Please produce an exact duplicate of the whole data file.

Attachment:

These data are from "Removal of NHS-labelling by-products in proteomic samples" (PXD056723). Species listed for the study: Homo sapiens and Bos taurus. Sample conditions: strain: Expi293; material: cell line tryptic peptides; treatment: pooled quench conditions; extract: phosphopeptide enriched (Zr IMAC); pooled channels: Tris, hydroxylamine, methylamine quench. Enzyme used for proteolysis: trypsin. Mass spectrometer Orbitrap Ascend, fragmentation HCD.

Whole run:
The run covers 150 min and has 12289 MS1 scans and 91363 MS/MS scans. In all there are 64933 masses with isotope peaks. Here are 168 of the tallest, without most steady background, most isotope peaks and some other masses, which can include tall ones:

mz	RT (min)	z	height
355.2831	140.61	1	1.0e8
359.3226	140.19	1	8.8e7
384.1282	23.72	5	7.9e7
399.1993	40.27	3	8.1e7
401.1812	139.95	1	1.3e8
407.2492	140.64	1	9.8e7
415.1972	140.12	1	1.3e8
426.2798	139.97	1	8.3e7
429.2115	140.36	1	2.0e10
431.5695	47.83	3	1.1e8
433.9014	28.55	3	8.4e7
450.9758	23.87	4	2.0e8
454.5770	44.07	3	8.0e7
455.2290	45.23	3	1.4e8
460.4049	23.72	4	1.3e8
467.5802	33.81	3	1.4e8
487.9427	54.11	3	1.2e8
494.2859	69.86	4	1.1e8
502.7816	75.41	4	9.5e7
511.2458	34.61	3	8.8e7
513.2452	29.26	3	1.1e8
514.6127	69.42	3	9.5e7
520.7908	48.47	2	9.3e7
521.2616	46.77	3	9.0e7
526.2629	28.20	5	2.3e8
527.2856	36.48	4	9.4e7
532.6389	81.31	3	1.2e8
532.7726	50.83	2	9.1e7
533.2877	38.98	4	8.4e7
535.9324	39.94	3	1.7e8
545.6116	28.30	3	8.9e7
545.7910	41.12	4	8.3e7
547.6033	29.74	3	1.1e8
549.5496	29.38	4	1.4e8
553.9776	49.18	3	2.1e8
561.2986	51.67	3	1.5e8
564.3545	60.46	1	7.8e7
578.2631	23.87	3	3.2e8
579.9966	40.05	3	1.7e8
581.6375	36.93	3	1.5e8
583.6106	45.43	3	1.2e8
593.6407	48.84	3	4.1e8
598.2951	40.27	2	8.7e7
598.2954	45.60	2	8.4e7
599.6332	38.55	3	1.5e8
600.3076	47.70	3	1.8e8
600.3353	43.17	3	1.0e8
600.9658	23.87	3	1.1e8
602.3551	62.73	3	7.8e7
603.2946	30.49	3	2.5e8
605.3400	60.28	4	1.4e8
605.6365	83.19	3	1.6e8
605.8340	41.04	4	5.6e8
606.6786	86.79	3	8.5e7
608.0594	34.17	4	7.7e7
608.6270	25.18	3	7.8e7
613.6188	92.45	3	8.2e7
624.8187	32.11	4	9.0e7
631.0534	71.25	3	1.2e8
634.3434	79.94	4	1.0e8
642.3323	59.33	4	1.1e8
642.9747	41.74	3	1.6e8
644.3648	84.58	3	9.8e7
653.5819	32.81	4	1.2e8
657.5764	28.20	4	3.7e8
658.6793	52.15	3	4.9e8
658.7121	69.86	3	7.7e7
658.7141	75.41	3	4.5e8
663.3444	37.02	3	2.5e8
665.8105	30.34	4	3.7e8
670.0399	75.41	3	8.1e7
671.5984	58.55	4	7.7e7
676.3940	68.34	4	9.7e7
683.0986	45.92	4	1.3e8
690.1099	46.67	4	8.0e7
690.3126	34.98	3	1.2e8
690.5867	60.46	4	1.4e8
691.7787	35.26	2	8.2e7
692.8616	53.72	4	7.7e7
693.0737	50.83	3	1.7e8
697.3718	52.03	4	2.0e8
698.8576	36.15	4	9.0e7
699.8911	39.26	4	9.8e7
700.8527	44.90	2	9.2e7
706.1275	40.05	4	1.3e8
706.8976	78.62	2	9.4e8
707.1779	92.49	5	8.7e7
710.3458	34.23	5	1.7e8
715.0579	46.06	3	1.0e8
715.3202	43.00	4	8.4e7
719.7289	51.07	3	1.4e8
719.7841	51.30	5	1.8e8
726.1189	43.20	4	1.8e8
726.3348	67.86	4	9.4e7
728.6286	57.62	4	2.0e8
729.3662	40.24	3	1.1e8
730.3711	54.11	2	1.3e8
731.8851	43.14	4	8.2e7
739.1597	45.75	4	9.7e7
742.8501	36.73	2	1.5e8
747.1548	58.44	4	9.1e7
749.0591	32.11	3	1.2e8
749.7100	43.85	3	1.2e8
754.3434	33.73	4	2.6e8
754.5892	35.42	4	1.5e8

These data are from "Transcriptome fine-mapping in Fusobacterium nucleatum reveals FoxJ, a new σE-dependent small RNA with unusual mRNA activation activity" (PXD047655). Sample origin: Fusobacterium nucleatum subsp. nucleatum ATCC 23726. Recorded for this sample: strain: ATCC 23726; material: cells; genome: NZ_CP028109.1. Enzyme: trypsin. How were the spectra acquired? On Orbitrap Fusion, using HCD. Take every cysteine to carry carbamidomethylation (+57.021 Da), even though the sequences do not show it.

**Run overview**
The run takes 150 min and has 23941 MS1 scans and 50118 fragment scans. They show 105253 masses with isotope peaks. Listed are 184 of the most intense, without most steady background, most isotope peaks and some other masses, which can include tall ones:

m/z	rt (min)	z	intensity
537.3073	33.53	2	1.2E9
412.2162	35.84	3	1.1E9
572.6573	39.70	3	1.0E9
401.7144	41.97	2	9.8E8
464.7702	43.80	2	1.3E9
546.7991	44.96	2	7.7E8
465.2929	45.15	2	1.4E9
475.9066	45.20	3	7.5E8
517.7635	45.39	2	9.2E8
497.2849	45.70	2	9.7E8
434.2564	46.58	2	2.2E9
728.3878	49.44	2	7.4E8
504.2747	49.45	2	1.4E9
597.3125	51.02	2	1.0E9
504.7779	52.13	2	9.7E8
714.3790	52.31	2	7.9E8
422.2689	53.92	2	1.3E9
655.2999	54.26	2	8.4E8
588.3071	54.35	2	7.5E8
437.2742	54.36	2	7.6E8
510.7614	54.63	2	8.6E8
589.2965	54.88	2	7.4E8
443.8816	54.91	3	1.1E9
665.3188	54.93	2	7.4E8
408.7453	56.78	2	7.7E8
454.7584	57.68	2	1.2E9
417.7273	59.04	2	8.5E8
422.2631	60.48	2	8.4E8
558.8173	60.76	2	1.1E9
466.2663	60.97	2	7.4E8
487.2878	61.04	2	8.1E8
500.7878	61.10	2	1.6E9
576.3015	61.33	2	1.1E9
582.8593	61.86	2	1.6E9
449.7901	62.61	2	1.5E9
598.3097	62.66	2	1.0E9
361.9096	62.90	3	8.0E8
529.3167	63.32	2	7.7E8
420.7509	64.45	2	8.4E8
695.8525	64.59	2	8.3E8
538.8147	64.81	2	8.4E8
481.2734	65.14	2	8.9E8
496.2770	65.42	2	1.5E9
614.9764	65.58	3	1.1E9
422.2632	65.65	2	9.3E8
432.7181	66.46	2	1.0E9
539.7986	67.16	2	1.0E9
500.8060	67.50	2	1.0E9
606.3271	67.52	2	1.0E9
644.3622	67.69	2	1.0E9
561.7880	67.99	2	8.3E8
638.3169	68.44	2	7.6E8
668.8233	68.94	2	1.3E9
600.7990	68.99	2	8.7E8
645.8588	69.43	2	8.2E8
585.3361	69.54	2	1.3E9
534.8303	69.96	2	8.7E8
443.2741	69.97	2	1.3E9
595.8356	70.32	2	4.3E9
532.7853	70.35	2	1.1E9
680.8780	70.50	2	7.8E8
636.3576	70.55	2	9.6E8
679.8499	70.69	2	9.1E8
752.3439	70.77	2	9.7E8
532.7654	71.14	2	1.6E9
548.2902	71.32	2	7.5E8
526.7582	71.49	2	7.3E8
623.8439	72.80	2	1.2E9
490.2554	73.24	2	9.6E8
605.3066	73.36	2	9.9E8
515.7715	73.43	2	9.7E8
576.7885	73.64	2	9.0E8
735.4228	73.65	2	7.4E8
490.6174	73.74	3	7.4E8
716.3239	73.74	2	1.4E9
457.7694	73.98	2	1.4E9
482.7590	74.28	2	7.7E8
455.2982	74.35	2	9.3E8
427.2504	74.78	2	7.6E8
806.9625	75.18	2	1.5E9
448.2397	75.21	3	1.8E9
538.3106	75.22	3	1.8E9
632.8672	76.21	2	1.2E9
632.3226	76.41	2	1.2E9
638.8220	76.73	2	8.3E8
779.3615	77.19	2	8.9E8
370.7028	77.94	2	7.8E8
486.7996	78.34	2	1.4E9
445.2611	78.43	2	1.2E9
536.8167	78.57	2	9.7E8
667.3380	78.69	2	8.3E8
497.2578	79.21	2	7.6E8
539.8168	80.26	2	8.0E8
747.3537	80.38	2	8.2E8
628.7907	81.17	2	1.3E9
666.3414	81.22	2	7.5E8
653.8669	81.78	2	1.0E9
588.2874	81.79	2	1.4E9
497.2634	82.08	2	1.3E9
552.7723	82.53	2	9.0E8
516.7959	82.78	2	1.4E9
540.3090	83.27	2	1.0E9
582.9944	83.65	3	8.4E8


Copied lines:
These data are from "Removal of NHS-labelling by-products in proteomic samples" (PXD056723). Species listed for the study: Homo sapiens and Bos taurus. Sample conditions: strain: Expi293; material: cell line tryptic peptides; treatment: pooled quench conditions; extract: phosphopeptide enriched (Zr IMAC); pooled channels: Tris, hydroxylamine, methylamine quench. Enzyme used for proteolysis: trypsin. Mass spectrometer Orbitrap Ascend, fragmentation HCD.

Whole run:
The run covers 150 min and has 12289 MS1 scans and 91363 MS/MS scans. In all there are 64933 masses with isotope peaks. Here are 168 of the tallest, without most steady background, most isotope peaks and some other masses, which can include tall ones:

mz	RT (min)	z	height
355.2831	140.61	1	1.0e8
359.3226	140.19	1	8.8e7
384.1282	23.72	5	7.9e7
399.1993	40.27	3	8.1e7
401.1812	139.95	1	1.3e8
407.2492	140.64	1	9.8e7
415.1972	140.12	1	1.3e8
426.2798	139.97	1	8.3e7
429.2115	140.36	1	2.0e10
431.5695	47.83	3	1.1e8
433.9014	28.55	3	8.4e7
450.9758	23.87	4	2.0e8
454.5770	44.07	3	8.0e7
455.2290	45.23	3	1.4e8
460.4049	23.72	4	1.3e8
467.5802	33.81	3	1.4e8
487.9427	54.11	3	1.2e8
494.2859	69.86	4	1.1e8
502.7816	75.41	4	9.5e7
511.2458	34.61	3	8.8e7
513.2452	29.26	3	1.1e8
514.6127	69.42	3	9.5e7
520.7908	48.47	2	9.3e7
521.2616	46.77	3	9.0e7
526.2629	28.20	5	2.3e8
527.2856	36.48	4	9.4e7
532.6389	81.31	3	1.2e8
532.7726	50.83	2	9.1e7
533.2877	38.98	4	8.4e7
535.9324	39.94	3	1.7e8
545.6116	28.30	3	8.9e7
545.7910	41.12	4	8.3e7
547.6033	29.74	3	1.1e8
549.5496	29.38	4	1.4e8
553.9776	49.18	3	2.1e8
561.2986	51.67	3	1.5e8
564.3545	60.46	1	7.8e7
578.2631	23.87	3	3.2e8
579.9966	40.05	3	1.7e8
581.6375	36.93	3	1.5e8
583.6106	45.43	3	1.2e8
593.6407	48.84	3	4.1e8
598.2951	40.27	2	8.7e7
598.2954	45.60	2	8.4e7
599.6332	38.55	3	1.5e8
600.3076	47.70	3	1.8e8
600.3353	43.17	3	1.0e8
600.9658	23.87	3	1.1e8
602.3551	62.73	3	7.8e7
603.2946	30.49	3	2.5e8
605.3400	60.28	4	1.4e8
605.6365	83.19	3	1.6e8
605.8340	41.04	4	5.6e8
606.6786	86.79	3	8.5e7
608.0594	34.17	4	7.7e7
608.6270	25.18	3	7.8e7
613.6188	92.45	3	8.2e7
624.8187	32.11	4	9.0e7
631.0534	71.25	3	1.2e8
634.3434	79.94	4	1.0e8
642.3323	59.33	4	1.1e8
642.9747	41.74	3	1.6e8
644.3648	84.58	3	9.8e7
653.5819	32.81	4	1.2e8
657.5764	28.20	4	3.7e8
658.6793	52.15	3	4.9e8
658.7121	69.86	3	7.7e7
658.7141	75.41	3	4.5e8
663.3444	37.02	3	2.5e8
665.8105	30.34	4	3.7e8
670.0399	75.41	3	8.1e7
671.5984	58.55	4	7.7e7
676.3940	68.34	4	9.7e7
683.0986	45.92	4	1.3e8
690.1099	46.67	4	8.0e7
690.3126	34.98	3	1.2e8
690.5867	60.46	4	1.4e8
691.7787	35.26	2	8.2e7
692.8616	53.72	4	7.7e7
693.0737	50.83	3	1.7e8
697.3718	52.03	4	2.0e8
698.8576	36.15	4	9.0e7
699.8911	39.26	4	9.8e7
700.8527	44.90	2	9.2e7
706.1275	40.05	4	1.3e8
706.8976	78.62	2	9.4e8
707.1779	92.49	5	8.7e7
710.3458	34.23	5	1.7e8
715.0579	46.06	3	1.0e8
715.3202	43.00	4	8.4e7
719.7289	51.07	3	1.4e8
719.7841	51.30	5	1.8e8
726.1189	43.20	4	1.8e8
726.3348	67.86	4	9.4e7
728.6286	57.62	4	2.0e8
729.3662	40.24	3	1.1e8
730.3711	54.11	2	1.3e8
731.8851	43.14	4	8.2e7
739.1597	45.75	4	9.7e7
742.8501	36.73	2	1.5e8
747.1548	58.44	4	9.1e7
749.0591	32.11	3	1.2e8
749.7100	43.85	3	1.2e8
754.3434	33.73	4	2.6e8
754.5892	35.42	4	1.5e8

These data are from "Transcriptome fine-mapping in Fusobacterium nucleatum reveals FoxJ, a new σE-dependent small RNA with unusual mRNA activation activity" (PXD047655). Sample origin: Fusobacterium nucleatum subsp. nucleatum ATCC 23726. Recorded for this sample: strain: ATCC 23726; material: cells; genome: NZ_CP028109.1. Enzyme: trypsin. How were the spectra acquired? On Orbitrap Fusion, using HCD. Take every cysteine to carry carbamidomethylation (+57.021 Da), even though the sequences do not show it.

**Run overview**
The run takes 150 min and has 23941 MS1 scans and 50118 fragment scans. They show 105253 masses with isotope peaks. Listed are 184 of the most intense, without most steady background, most isotope peaks and some other masses, which can include tall ones:

m/z	rt (min)	z	intensity
537.3073	33.53	2	1.2E9
412.2162	35.84	3	1.1E9
572.6573	39.70	3	1.0E9
401.7144	41.97	2	9.8E8
464.7702	43.80	2	1.3E9
546.7991	44.96	2	7.7E8
465.2929	45.15	2	1.4E9
475.9066	45.20	3	7.5E8
517.7635	45.39	2	9.2E8
497.2849	45.70	2	9.7E8
434.2564	46.58	2	2.2E9
728.3878	49.44	2	7.4E8
504.2747	49.45	2	1.4E9
597.3125	51.02	2	1.0E9
504.7779	52.13	2	9.7E8
714.3790	52.31	2	7.9E8
422.2689	53.92	2	1.3E9
655.2999	54.26	2	8.4E8
588.3071	54.35	2	7.5E8
437.2742	54.36	2	7.6E8
510.7614	54.63	2	8.6E8
589.2965	54.88	2	7.4E8
443.8816	54.91	3	1.1E9
665.3188	54.93	2	7.4E8
408.7453	56.78	2	7.7E8
454.7584	57.68	2	1.2E9
417.7273	59.04	2	8.5E8
422.2631	60.48	2	8.4E8
558.8173	60.76	2	1.1E9
466.2663	60.97	2	7.4E8
487.2878	61.04	2	8.1E8
500.7878	61.10	2	1.6E9
576.3015	61.33	2	1.1E9
582.8593	61.86	2	1.6E9
449.7901	62.61	2	1.5E9
598.3097	62.66	2	1.0E9
361.9096	62.90	3	8.0E8
529.3167	63.32	2	7.7E8
420.7509	64.45	2	8.4E8
695.8525	64.59	2	8.3E8
538.8147	64.81	2	8.4E8
481.2734	65.14	2	8.9E8
496.2770	65.42	2	1.5E9
614.9764	65.58	3	1.1E9
422.2632	65.65	2	9.3E8
432.7181	66.46	2	1.0E9
539.7986	67.16	2	1.0E9
500.8060	67.50	2	1.0E9
606.3271	67.52	2	1.0E9
644.3622	67.69	2	1.0E9
561.7880	67.99	2	8.3E8
638.3169	68.44	2	7.6E8
668.8233	68.94	2	1.3E9
600.7990	68.99	2	8.7E8
645.8588	69.43	2	8.2E8
585.3361	69.54	2	1.3E9
534.8303	69.96	2	8.7E8
443.2741	69.97	2	1.3E9
595.8356	70.32	2	4.3E9
532.7853	70.35	2	1.1E9
680.8780	70.50	2	7.8E8
636.3576	70.55	2	9.6E8
679.8499	70.69	2	9.1E8
752.3439	70.77	2	9.7E8
532.7654	71.14	2	1.6E9
548.2902	71.32	2	7.5E8
526.7582	71.49	2	7.3E8
623.8439	72.80	2	1.2E9
490.2554	73.24	2	9.6E8
605.3066	73.36	2	9.9E8
515.7715	73.43	2	9.7E8
576.7885	73.64	2	9.0E8
735.4228	73.65	2	7.4E8
490.6174	73.74	3	7.4E8
716.3239	73.74	2	1.4E9
457.7694	73.98	2	1.4E9
482.7590	74.28	2	7.7E8
455.2982	74.35	2	9.3E8
427.2504	74.78	2	7.6E8
806.9625	75.18	2	1.5E9
448.2397	75.21	3	1.8E9
538.3106	75.22	3	1.8E9
632.8672	76.21	2	1.2E9
632.3226	76.41	2	1.2E9
638.8220	76.73	2	8.3E8
779.3615	77.19	2	8.9E8
370.7028	77.94	2	7.8E8
486.7996	78.34	2	1.4E9
445.2611	78.43	2	1.2E9
536.8167	78.57	2	9.7E8
667.3380	78.69	2	8.3E8
497.2578	79.21	2	7.6E8
539.8168	80.26	2	8.0E8
747.3537	80.38	2	8.2E8
628.7907	81.17	2	1.3E9
666.3414	81.22	2	7.5E8
653.8669	81.78	2	1.0E9
588.2874	81.79	2	1.4E9
497.2634	82.08	2	1.3E9
552.7723	82.53	2	9.0E8
516.7959	82.78	2	1.4E9
540.3090	83.27	2	1.0E9
582.9944	83.65	3	8.4E8